The Gallbladder: Facts and Myths

What is a Cholecystectomy

Cholecystectomies are one of the most over performed surgeries in the United States, and far too often, completely uncalled-for. Even in the presence of gallstones, one should always consider alternatives before rushing under the knife. The gallbladder is an essential organ responsible for collecting and storing bile in order to process and digest fats. To say that it can just be removed without consequence, is rather reckless. Aside from a number of potential dangers and complications stemming from its removal, weight problems and diabetes type two risks rise significantly.

Gallbladder attacks are often a sign of much larger problems, problems that do not simply disappear only once a small piece of that puzzle is removed. Our typical desire for instant gratification, coupled with the misconstrued notion that the gall bladder is an unnecessary organ, has led to an alarming number of these senseless surgeries.

Even worse is the large percentage of people that STILL experienced the same pain and other symptoms even after the gallbladder was removed. In fact, over a third of the cholecystectomy patients return to their doctor with the same pain they suffered with before the surgery.

The pain is not always due to the presence of gallstones. In fact, close to half of the people reporting pain have no stones at all. Many others live with gallstones all of their lives without incidence. Several other conditions have similar symptoms, so be sure to rule out causes such as ulcers, reflux, pancreatic disorders, infections, and a fatty liver.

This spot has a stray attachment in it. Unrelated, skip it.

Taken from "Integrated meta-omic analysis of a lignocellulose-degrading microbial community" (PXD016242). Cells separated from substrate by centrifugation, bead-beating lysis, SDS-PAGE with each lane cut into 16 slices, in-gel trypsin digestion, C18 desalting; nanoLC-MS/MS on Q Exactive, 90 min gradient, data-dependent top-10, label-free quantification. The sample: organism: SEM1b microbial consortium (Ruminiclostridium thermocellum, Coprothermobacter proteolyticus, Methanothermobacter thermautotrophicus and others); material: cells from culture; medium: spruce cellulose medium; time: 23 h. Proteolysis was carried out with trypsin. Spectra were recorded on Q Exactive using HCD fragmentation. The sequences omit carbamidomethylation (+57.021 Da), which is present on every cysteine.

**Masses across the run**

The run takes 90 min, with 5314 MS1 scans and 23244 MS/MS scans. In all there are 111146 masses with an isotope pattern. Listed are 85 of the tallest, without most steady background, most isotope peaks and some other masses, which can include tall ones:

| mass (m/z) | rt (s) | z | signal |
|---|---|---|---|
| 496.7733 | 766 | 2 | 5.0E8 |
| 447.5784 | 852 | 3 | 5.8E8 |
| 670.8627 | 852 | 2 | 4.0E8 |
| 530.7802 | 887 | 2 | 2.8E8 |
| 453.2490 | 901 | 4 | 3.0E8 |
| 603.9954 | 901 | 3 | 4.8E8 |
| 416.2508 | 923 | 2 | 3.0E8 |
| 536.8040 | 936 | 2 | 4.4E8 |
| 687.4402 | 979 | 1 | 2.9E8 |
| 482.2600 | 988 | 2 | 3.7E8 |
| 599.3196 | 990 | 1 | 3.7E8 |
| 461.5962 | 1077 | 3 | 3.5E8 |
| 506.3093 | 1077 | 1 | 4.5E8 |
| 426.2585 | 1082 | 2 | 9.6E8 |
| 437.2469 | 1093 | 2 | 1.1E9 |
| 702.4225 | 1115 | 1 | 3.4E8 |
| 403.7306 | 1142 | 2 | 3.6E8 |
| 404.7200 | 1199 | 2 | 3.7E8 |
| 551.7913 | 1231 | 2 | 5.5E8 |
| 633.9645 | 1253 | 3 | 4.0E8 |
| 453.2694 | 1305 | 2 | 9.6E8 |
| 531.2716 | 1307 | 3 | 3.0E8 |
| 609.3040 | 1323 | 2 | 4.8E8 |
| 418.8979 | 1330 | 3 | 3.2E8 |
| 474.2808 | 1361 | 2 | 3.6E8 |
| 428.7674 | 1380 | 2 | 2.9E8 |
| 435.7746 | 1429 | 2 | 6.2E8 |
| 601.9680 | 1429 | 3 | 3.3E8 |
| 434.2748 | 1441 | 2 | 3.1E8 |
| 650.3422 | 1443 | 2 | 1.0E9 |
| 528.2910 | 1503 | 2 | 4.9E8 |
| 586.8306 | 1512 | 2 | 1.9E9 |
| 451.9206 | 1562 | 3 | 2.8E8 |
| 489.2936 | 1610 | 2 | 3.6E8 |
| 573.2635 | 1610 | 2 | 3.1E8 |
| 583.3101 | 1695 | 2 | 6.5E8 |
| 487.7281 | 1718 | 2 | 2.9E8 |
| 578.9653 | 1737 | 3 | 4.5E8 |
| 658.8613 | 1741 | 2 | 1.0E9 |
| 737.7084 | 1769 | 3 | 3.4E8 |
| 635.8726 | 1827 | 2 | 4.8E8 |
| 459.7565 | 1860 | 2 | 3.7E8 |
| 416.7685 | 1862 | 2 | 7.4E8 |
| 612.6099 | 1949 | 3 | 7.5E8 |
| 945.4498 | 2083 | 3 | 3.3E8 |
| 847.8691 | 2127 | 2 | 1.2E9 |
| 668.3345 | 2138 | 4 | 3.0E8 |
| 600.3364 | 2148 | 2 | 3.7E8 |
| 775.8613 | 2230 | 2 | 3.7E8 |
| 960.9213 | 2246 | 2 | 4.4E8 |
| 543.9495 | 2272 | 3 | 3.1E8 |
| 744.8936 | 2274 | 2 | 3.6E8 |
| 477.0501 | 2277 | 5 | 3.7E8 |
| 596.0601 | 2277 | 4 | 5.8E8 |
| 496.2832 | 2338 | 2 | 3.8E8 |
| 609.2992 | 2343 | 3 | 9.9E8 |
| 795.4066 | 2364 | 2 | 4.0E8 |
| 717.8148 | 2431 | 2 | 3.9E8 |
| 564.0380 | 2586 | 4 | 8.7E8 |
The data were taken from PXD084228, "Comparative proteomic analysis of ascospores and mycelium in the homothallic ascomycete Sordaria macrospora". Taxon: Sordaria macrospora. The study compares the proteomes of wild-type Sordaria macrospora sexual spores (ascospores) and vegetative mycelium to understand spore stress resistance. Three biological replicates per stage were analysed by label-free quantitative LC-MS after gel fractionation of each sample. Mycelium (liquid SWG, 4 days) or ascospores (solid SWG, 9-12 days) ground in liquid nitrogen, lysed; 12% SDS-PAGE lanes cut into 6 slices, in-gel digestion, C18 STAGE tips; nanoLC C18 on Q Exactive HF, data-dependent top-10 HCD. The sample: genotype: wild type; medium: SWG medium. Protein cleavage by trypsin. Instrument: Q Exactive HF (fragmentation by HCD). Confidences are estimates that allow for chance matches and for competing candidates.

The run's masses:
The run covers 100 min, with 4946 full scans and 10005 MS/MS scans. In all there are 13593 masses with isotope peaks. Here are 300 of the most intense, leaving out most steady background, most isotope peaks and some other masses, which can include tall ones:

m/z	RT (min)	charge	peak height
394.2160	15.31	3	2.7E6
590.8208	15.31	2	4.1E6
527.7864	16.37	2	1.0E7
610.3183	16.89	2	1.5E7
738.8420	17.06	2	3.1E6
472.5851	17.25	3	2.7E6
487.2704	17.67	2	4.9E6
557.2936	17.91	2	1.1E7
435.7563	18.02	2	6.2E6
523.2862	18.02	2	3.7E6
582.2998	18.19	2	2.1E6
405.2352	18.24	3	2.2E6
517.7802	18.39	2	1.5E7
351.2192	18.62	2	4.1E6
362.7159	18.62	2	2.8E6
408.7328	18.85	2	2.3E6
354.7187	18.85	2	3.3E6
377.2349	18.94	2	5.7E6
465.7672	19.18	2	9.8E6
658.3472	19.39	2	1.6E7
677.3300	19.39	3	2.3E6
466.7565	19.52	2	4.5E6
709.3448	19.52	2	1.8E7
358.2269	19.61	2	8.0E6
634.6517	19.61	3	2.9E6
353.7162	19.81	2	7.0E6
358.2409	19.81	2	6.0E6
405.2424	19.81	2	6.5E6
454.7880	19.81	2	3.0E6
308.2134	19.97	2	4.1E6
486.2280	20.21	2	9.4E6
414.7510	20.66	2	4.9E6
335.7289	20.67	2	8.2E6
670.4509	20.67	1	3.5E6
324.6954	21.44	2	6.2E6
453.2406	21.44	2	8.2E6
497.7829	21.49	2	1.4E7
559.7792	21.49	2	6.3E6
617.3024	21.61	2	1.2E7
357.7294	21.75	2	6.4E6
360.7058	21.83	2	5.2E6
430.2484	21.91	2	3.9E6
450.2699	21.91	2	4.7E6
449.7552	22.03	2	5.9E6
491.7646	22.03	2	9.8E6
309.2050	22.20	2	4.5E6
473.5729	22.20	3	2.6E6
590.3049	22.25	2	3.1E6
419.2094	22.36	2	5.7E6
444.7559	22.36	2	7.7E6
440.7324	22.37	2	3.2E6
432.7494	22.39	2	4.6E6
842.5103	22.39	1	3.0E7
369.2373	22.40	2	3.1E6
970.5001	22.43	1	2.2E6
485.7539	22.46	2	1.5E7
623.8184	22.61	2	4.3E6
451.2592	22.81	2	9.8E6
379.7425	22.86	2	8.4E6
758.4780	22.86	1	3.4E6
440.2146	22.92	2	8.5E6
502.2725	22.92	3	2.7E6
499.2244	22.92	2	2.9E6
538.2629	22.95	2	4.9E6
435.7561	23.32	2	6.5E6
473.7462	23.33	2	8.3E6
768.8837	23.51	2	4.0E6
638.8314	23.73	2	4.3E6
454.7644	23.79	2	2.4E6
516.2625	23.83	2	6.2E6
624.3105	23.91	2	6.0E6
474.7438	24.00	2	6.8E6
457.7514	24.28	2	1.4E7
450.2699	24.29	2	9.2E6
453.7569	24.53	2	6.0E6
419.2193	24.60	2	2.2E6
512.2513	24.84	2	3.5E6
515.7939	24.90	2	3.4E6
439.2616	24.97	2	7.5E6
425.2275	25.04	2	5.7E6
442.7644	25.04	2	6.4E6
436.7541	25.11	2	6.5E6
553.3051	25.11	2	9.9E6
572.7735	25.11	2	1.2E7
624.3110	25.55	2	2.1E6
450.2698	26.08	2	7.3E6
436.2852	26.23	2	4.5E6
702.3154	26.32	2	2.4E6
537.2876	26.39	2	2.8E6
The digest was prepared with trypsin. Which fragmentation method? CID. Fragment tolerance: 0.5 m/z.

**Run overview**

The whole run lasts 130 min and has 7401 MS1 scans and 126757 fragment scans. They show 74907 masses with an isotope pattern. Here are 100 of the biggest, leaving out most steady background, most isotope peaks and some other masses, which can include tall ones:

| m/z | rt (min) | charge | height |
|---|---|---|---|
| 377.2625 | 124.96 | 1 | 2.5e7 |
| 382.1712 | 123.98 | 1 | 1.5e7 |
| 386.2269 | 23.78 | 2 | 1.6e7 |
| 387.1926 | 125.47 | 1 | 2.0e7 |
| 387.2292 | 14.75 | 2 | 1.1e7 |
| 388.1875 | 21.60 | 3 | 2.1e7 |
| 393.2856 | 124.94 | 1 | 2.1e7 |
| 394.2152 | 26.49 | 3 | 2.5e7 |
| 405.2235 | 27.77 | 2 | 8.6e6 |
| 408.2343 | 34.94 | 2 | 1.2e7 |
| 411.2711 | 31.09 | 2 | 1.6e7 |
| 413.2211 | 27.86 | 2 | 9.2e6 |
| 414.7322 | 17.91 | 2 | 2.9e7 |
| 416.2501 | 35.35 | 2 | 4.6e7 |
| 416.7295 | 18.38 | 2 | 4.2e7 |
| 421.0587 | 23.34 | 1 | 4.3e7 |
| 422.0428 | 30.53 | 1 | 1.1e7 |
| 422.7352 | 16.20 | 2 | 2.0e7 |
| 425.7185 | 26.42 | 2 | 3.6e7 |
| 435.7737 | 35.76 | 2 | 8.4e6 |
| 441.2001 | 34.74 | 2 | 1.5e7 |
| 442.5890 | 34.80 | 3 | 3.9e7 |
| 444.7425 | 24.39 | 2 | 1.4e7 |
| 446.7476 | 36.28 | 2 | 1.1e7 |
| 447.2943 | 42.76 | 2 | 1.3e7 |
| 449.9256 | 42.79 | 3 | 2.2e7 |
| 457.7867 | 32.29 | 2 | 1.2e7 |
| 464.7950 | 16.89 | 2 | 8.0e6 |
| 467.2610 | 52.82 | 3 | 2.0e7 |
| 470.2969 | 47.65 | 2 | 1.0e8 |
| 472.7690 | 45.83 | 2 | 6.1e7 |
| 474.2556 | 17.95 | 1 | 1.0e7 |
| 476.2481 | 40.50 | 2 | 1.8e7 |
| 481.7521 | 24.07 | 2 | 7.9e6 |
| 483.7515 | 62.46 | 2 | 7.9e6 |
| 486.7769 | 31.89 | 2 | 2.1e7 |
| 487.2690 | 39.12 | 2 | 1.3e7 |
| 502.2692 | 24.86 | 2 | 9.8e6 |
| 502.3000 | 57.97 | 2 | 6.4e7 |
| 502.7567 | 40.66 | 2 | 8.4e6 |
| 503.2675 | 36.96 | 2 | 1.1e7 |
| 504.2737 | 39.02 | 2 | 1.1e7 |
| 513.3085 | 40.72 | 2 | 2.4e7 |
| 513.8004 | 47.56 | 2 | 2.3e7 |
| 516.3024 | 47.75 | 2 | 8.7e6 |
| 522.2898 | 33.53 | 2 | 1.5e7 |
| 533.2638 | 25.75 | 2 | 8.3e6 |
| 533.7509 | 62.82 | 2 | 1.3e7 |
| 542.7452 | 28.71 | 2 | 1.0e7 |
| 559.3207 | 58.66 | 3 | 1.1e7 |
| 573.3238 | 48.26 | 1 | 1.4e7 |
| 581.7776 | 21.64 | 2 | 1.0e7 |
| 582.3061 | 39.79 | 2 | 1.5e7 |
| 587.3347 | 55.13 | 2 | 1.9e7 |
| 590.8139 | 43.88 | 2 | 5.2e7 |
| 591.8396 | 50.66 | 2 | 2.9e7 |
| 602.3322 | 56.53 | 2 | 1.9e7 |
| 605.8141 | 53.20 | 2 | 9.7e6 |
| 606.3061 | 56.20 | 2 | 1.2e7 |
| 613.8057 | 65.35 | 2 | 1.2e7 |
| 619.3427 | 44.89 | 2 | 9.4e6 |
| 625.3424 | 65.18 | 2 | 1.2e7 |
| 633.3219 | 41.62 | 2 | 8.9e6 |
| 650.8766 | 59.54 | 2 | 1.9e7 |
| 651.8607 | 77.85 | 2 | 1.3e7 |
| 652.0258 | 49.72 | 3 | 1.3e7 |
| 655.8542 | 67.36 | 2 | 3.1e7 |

Signs and Symptoms:

  • bloating
  • belching
  • abdominal discomfort
  • abdominal pain (usually upper right quadrant, under the rib cage)
  • gas
  • constipation, nausea, and vomiting are also possible

All organs, fluids, and systems of our body were put in place for a reason. It is silly to think we can just rid of one without consequence somewhere down the line. Gallbladder pain and gallstones are signs of digestive disruption. With close to 80% of our immune system residing in our digestive tract, we feel it is crucial to address what may be going on. With over a half million cholecystectomies performed annually, at around 15k a pop, the medical industry might be more willing to let go of your organ than you should want them to be. Clearly, if you have gotten to the dire point of a severe attack, infection, and/or blockage — removal may save your life. However, if you have the options of avoiding surgery, there are options for repairing and healing.

What are gallstones?

Gallstones occur if the liver becomes congested and produces toxic bile. This build up can block the bile duct and eventually grow large enough to block it and cause extreme pain. The gallbladder is essentially for storing bile and supports the small intestine’s ability to absorb essential vitamins, minerals, and fatty acids. Trying to heal and retain this organ is important, despite what we have been led to believe.

Eating a whole-food diet and the RIGHT fats can allow for gentle flushing, while leaving the organ in tact. Be sure not to demonize all fats. Steer clear of those high in unhealthy cholesterol and/or fried foods. Healthy sources of fat and omega 3 fatty acids (raw nuts, avocados, olive oil, coconut oil, raw seeds, etc.) can help to reduce your symptoms and begin to heal. Our approach for ALL of these conditions are the same, despite our blog being Gout focused. Since we are targeting the inflammation that is causing the pain and destruction behind all of the degenerative conditions running rampant today.

Healing Applications:

  1. Castor Apply: castor oil packs externally over the gall bladder area. Saturate a cloth with castor oil, apply to the affected area and cover it with plastic wrap. Put heating pads on top and leave it on for half an hour. You can do this once a day for a month.
  2. Begin a gentle body cleansing program with key antioxidants and organ cleansing herbs such as turmeric, milk thistle, artichoke, etc.
  3. Follow an anti-inflammatory diet and lifestyle.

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